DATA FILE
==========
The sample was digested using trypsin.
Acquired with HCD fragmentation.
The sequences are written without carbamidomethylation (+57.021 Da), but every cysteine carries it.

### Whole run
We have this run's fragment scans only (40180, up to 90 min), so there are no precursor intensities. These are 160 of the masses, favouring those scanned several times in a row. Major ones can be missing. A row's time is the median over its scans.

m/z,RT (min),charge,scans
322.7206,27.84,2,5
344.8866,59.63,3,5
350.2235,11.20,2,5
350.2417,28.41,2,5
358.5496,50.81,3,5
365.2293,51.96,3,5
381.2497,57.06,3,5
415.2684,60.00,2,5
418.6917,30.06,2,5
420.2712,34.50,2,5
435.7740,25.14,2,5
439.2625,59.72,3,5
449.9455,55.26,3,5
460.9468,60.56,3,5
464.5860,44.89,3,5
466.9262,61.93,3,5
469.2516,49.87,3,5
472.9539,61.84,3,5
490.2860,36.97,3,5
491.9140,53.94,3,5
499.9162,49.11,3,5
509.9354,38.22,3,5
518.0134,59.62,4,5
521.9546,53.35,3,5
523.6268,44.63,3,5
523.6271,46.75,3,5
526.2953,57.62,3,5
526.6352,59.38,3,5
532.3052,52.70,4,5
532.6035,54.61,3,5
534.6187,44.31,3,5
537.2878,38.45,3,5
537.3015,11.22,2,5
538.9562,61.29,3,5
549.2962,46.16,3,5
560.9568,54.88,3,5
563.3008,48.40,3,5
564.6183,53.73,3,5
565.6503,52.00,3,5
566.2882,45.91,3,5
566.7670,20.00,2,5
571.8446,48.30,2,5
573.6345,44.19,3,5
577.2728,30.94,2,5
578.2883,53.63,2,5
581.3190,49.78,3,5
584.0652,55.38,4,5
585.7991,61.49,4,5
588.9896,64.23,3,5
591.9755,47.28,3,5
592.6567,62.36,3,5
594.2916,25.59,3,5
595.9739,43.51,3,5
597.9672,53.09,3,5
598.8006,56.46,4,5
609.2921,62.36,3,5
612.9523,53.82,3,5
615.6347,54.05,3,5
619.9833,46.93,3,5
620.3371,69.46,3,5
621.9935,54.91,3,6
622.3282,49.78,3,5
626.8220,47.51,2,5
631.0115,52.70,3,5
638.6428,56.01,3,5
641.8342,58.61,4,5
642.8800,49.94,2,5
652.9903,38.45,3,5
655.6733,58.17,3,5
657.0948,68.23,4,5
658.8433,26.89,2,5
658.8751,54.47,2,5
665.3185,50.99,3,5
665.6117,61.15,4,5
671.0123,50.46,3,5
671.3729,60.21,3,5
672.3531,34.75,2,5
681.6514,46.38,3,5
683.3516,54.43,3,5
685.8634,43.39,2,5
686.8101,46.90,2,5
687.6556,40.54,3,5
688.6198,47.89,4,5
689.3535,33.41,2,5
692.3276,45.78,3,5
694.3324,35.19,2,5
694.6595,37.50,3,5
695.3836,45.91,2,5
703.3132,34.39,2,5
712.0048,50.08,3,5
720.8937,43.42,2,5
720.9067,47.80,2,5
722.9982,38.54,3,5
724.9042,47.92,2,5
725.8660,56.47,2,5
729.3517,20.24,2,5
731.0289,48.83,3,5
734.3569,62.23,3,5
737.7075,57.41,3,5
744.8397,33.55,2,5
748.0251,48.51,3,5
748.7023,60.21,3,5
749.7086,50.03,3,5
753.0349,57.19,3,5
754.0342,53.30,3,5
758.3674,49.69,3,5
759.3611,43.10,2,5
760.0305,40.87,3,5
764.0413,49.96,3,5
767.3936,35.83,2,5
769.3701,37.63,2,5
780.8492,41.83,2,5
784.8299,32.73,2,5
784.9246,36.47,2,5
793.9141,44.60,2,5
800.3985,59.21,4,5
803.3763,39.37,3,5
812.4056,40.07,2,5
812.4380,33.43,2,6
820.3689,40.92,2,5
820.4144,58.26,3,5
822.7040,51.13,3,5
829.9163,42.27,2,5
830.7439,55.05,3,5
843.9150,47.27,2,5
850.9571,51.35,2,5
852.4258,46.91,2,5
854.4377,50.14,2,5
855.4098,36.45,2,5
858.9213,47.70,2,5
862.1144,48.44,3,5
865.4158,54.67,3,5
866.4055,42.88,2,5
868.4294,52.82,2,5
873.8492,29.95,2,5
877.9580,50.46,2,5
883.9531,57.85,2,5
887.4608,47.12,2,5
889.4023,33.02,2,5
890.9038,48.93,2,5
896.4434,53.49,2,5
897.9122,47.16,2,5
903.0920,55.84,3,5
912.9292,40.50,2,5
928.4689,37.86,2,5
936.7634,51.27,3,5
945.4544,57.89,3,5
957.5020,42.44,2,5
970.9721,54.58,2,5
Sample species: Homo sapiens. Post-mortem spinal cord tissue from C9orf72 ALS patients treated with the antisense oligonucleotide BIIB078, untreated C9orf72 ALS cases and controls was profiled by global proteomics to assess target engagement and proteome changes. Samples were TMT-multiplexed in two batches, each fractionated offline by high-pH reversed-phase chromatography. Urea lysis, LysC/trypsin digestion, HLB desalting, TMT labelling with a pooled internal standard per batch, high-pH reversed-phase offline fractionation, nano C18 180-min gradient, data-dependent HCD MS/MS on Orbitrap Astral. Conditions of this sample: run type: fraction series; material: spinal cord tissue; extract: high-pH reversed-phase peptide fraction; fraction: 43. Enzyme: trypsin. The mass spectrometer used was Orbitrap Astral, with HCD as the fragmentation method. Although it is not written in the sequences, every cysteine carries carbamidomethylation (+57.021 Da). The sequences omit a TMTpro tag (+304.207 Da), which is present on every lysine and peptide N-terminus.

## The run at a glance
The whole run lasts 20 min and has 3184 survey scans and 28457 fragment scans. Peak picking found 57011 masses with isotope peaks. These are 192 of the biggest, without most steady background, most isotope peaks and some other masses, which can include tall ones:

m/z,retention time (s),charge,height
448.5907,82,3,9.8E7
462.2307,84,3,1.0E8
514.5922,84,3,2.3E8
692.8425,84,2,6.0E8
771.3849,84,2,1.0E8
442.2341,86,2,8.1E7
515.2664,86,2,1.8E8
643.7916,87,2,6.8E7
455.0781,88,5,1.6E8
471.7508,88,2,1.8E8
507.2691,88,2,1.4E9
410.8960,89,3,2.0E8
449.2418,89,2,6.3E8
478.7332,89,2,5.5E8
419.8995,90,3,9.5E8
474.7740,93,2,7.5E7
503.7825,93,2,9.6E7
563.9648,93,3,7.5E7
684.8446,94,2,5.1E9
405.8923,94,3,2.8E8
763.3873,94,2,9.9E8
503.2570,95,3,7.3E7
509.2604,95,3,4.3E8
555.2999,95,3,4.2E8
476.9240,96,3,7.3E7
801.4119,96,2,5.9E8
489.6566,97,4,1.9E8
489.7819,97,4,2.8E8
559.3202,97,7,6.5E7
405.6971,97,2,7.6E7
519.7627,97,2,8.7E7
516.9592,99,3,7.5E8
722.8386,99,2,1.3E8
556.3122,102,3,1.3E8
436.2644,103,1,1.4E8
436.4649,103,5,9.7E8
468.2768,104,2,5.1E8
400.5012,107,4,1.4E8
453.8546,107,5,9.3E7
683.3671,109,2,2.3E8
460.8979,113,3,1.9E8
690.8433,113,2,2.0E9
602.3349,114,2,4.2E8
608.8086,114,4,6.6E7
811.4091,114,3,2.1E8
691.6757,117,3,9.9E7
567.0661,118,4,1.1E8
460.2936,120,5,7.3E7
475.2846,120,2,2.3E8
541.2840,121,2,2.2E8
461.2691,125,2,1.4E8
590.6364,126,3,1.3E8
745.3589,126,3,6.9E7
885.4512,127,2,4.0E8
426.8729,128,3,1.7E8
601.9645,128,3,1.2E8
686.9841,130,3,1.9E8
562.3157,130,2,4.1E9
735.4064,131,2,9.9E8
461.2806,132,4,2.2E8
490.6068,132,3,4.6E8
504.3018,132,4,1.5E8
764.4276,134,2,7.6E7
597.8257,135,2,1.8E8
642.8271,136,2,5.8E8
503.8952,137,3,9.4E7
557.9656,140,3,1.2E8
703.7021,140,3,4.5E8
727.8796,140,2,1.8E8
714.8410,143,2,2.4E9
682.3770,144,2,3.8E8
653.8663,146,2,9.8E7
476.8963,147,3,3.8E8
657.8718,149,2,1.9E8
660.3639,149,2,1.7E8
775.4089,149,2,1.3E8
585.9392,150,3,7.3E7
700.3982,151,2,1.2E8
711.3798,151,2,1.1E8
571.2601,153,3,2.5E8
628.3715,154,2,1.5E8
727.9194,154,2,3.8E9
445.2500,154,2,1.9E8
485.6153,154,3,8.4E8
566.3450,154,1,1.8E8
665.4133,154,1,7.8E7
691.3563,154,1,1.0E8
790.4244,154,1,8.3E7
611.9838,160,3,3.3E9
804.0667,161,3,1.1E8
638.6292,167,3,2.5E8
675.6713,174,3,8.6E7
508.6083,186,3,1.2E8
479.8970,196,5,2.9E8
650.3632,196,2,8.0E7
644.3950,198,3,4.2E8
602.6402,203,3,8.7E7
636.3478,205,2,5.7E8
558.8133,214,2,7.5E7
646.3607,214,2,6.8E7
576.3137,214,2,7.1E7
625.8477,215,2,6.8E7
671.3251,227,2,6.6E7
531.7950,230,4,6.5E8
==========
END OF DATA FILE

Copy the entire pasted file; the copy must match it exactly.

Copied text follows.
The sample was digested using trypsin.
Acquired with HCD fragmentation.
The sequences are written without carbamidomethylation (+57.021 Da), but every cysteine carries it.

### Whole run
We have this run's fragment scans only (40180, up to 90 min), so there are no precursor intensities. These are 160 of the masses, favouring those scanned several times in a row. Major ones can be missing. A row's time is the median over its scans.

m/z,RT (min),charge,scans
322.7206,27.84,2,5
344.8866,59.63,3,5
350.2235,11.20,2,5
350.2417,28.41,2,5
358.5496,50.81,3,5
365.2293,51.96,3,5
381.2497,57.06,3,5
415.2684,60.00,2,5
418.6917,30.06,2,5
420.2712,34.50,2,5
435.7740,25.14,2,5
439.2625,59.72,3,5
449.9455,55.26,3,5
460.9468,60.56,3,5
464.5860,44.89,3,5
466.9262,61.93,3,5
469.2516,49.87,3,5
472.9539,61.84,3,5
490.2860,36.97,3,5
491.9140,53.94,3,5
499.9162,49.11,3,5
509.9354,38.22,3,5
518.0134,59.62,4,5
521.9546,53.35,3,5
523.6268,44.63,3,5
523.6271,46.75,3,5
526.2953,57.62,3,5
526.6352,59.38,3,5
532.3052,52.70,4,5
532.6035,54.61,3,5
534.6187,44.31,3,5
537.2878,38.45,3,5
537.3015,11.22,2,5
538.9562,61.29,3,5
549.2962,46.16,3,5
560.9568,54.88,3,5
563.3008,48.40,3,5
564.6183,53.73,3,5
565.6503,52.00,3,5
566.2882,45.91,3,5
566.7670,20.00,2,5
571.8446,48.30,2,5
573.6345,44.19,3,5
577.2728,30.94,2,5
578.2883,53.63,2,5
581.3190,49.78,3,5
584.0652,55.38,4,5
585.7991,61.49,4,5
588.9896,64.23,3,5
591.9755,47.28,3,5
592.6567,62.36,3,5
594.2916,25.59,3,5
595.9739,43.51,3,5
597.9672,53.09,3,5
598.8006,56.46,4,5
609.2921,62.36,3,5
612.9523,53.82,3,5
615.6347,54.05,3,5
619.9833,46.93,3,5
620.3371,69.46,3,5
621.9935,54.91,3,6
622.3282,49.78,3,5
626.8220,47.51,2,5
631.0115,52.70,3,5
638.6428,56.01,3,5
641.8342,58.61,4,5
642.8800,49.94,2,5
652.9903,38.45,3,5
655.6733,58.17,3,5
657.0948,68.23,4,5
658.8433,26.89,2,5
658.8751,54.47,2,5
665.3185,50.99,3,5
665.6117,61.15,4,5
671.0123,50.46,3,5
671.3729,60.21,3,5
672.3531,34.75,2,5
681.6514,46.38,3,5
683.3516,54.43,3,5
685.8634,43.39,2,5
686.8101,46.90,2,5
687.6556,40.54,3,5
688.6198,47.89,4,5
689.3535,33.41,2,5
692.3276,45.78,3,5
694.3324,35.19,2,5
694.6595,37.50,3,5
695.3836,45.91,2,5
703.3132,34.39,2,5
712.0048,50.08,3,5
720.8937,43.42,2,5
720.9067,47.80,2,5
722.9982,38.54,3,5
724.9042,47.92,2,5
725.8660,56.47,2,5
729.3517,20.24,2,5
731.0289,48.83,3,5
734.3569,62.23,3,5
737.7075,57.41,3,5
744.8397,33.55,2,5
748.0251,48.51,3,5
748.7023,60.21,3,5
749.7086,50.03,3,5
753.0349,57.19,3,5
754.0342,53.30,3,5
758.3674,49.69,3,5
759.3611,43.10,2,5
760.0305,40.87,3,5
764.0413,49.96,3,5
767.3936,35.83,2,5
769.3701,37.63,2,5
780.8492,41.83,2,5
784.8299,32.73,2,5
784.9246,36.47,2,5
793.9141,44.60,2,5
800.3985,59.21,4,5
803.3763,39.37,3,5
812.4056,40.07,2,5
812.4380,33.43,2,6
820.3689,40.92,2,5
820.4144,58.26,3,5
822.7040,51.13,3,5
829.9163,42.27,2,5
830.7439,55.05,3,5
843.9150,47.27,2,5
850.9571,51.35,2,5
852.4258,46.91,2,5
854.4377,50.14,2,5
855.4098,36.45,2,5
858.9213,47.70,2,5
862.1144,48.44,3,5
865.4158,54.67,3,5
866.4055,42.88,2,5
868.4294,52.82,2,5
873.8492,29.95,2,5
877.9580,50.46,2,5
883.9531,57.85,2,5
887.4608,47.12,2,5
889.4023,33.02,2,5
890.9038,48.93,2,5
896.4434,53.49,2,5
897.9122,47.16,2,5
903.0920,55.84,3,5
912.9292,40.50,2,5
928.4689,37.86,2,5
936.7634,51.27,3,5
945.4544,57.89,3,5
957.5020,42.44,2,5
970.9721,54.58,2,5
Sample species: Homo sapiens. Post-mortem spinal cord tissue from C9orf72 ALS patients treated with the antisense oligonucleotide BIIB078, untreated C9orf72 ALS cases and controls was profiled by global proteomics to assess target engagement and proteome changes. Samples were TMT-multiplexed in two batches, each fractionated offline by high-pH reversed-phase chromatography. Urea lysis, LysC/trypsin digestion, HLB desalting, TMT labelling with a pooled internal standard per batch, high-pH reversed-phase offline fractionation, nano C18 180-min gradient, data-dependent HCD MS/MS on Orbitrap Astral. Conditions of this sample: run type: fraction series; material: spinal cord tissue; extract: high-pH reversed-phase peptide fraction; fraction: 43. Enzyme: trypsin. The mass spectrometer used was Orbitrap Astral, with HCD as the fragmentation method. Although it is not written in the sequences, every cysteine carries carbamidomethylation (+57.021 Da). The sequences omit a TMTpro tag (+304.207 Da), which is present on every lysine and peptide N-terminus.

## The run at a glance
The whole run lasts 20 min and has 3184 survey scans and 28457 fragment scans. Peak picking found 57011 masses with isotope peaks. These are 192 of the biggest, without most steady background, most isotope peaks and some other masses, which can include tall ones:

m/z,retention time (s),charge,height
448.5907,82,3,9.8E7
462.2307,84,3,1.0E8
514.5922,84,3,2.3E8
692.8425,84,2,6.0E8
771.3849,84,2,1.0E8
442.2341,86,2,8.1E7
515.2664,86,2,1.8E8
643.7916,87,2,6.8E7
455.0781,88,5,1.6E8
471.7508,88,2,1.8E8
507.2691,88,2,1.4E9
410.8960,89,3,2.0E8
449.2418,89,2,6.3E8
478.7332,89,2,5.5E8
419.8995,90,3,9.5E8
474.7740,93,2,7.5E7
503.7825,93,2,9.6E7
563.9648,93,3,7.5E7
684.8446,94,2,5.1E9
405.8923,94,3,2.8E8
763.3873,94,2,9.9E8
503.2570,95,3,7.3E7
509.2604,95,3,4.3E8
555.2999,95,3,4.2E8
476.9240,96,3,7.3E7
801.4119,96,2,5.9E8
489.6566,97,4,1.9E8
489.7819,97,4,2.8E8
559.3202,97,7,6.5E7
405.6971,97,2,7.6E7
519.7627,97,2,8.7E7
516.9592,99,3,7.5E8
722.8386,99,2,1.3E8
556.3122,102,3,1.3E8
436.2644,103,1,1.4E8
436.4649,103,5,9.7E8
468.2768,104,2,5.1E8
400.5012,107,4,1.4E8
453.8546,107,5,9.3E7
683.3671,109,2,2.3E8
460.8979,113,3,1.9E8
690.8433,113,2,2.0E9
602.3349,114,2,4.2E8
608.8086,114,4,6.6E7
811.4091,114,3,2.1E8
691.6757,117,3,9.9E7
567.0661,118,4,1.1E8
460.2936,120,5,7.3E7
475.2846,120,2,2.3E8
541.2840,121,2,2.2E8
461.2691,125,2,1.4E8
590.6364,126,3,1.3E8
745.3589,126,3,6.9E7
885.4512,127,2,4.0E8
426.8729,128,3,1.7E8
601.9645,128,3,1.2E8
686.9841,130,3,1.9E8
562.3157,130,2,4.1E9
735.4064,131,2,9.9E8
461.2806,132,4,2.2E8
490.6068,132,3,4.6E8
504.3018,132,4,1.5E8
764.4276,134,2,7.6E7
597.8257,135,2,1.8E8
642.8271,136,2,5.8E8
503.8952,137,3,9.4E7
557.9656,140,3,1.2E8
703.7021,140,3,4.5E8
727.8796,140,2,1.8E8
714.8410,143,2,2.4E9
682.3770,144,2,3.8E8
653.8663,146,2,9.8E7
476.8963,147,3,3.8E8
657.8718,149,2,1.9E8
660.3639,149,2,1.7E8
775.4089,149,2,1.3E8
585.9392,150,3,7.3E7
700.3982,151,2,1.2E8
711.3798,151,2,1.1E8
571.2601,153,3,2.5E8
628.3715,154,2,1.5E8
727.9194,154,2,3.8E9
445.2500,154,2,1.9E8
485.6153,154,3,8.4E8
566.3450,154,1,1.8E8
665.4133,154,1,7.8E7
691.3563,154,1,1.0E8
790.4244,154,1,8.3E7
611.9838,160,3,3.3E9
804.0667,161,3,1.1E8
638.6292,167,3,2.5E8
675.6713,174,3,8.6E7
508.6083,186,3,1.2E8
479.8970,196,5,2.9E8
650.3632,196,2,8.0E7
644.3950,198,3,4.2E8
602.6402,203,3,8.7E7
636.3478,205,2,5.7E8
558.8133,214,2,7.5E7
646.3607,214,2,6.8E7
576.3137,214,2,7.1E7
625.8477,215,2,6.8E7
671.3251,227,2,6.6E7
531.7950,230,4,6.5E8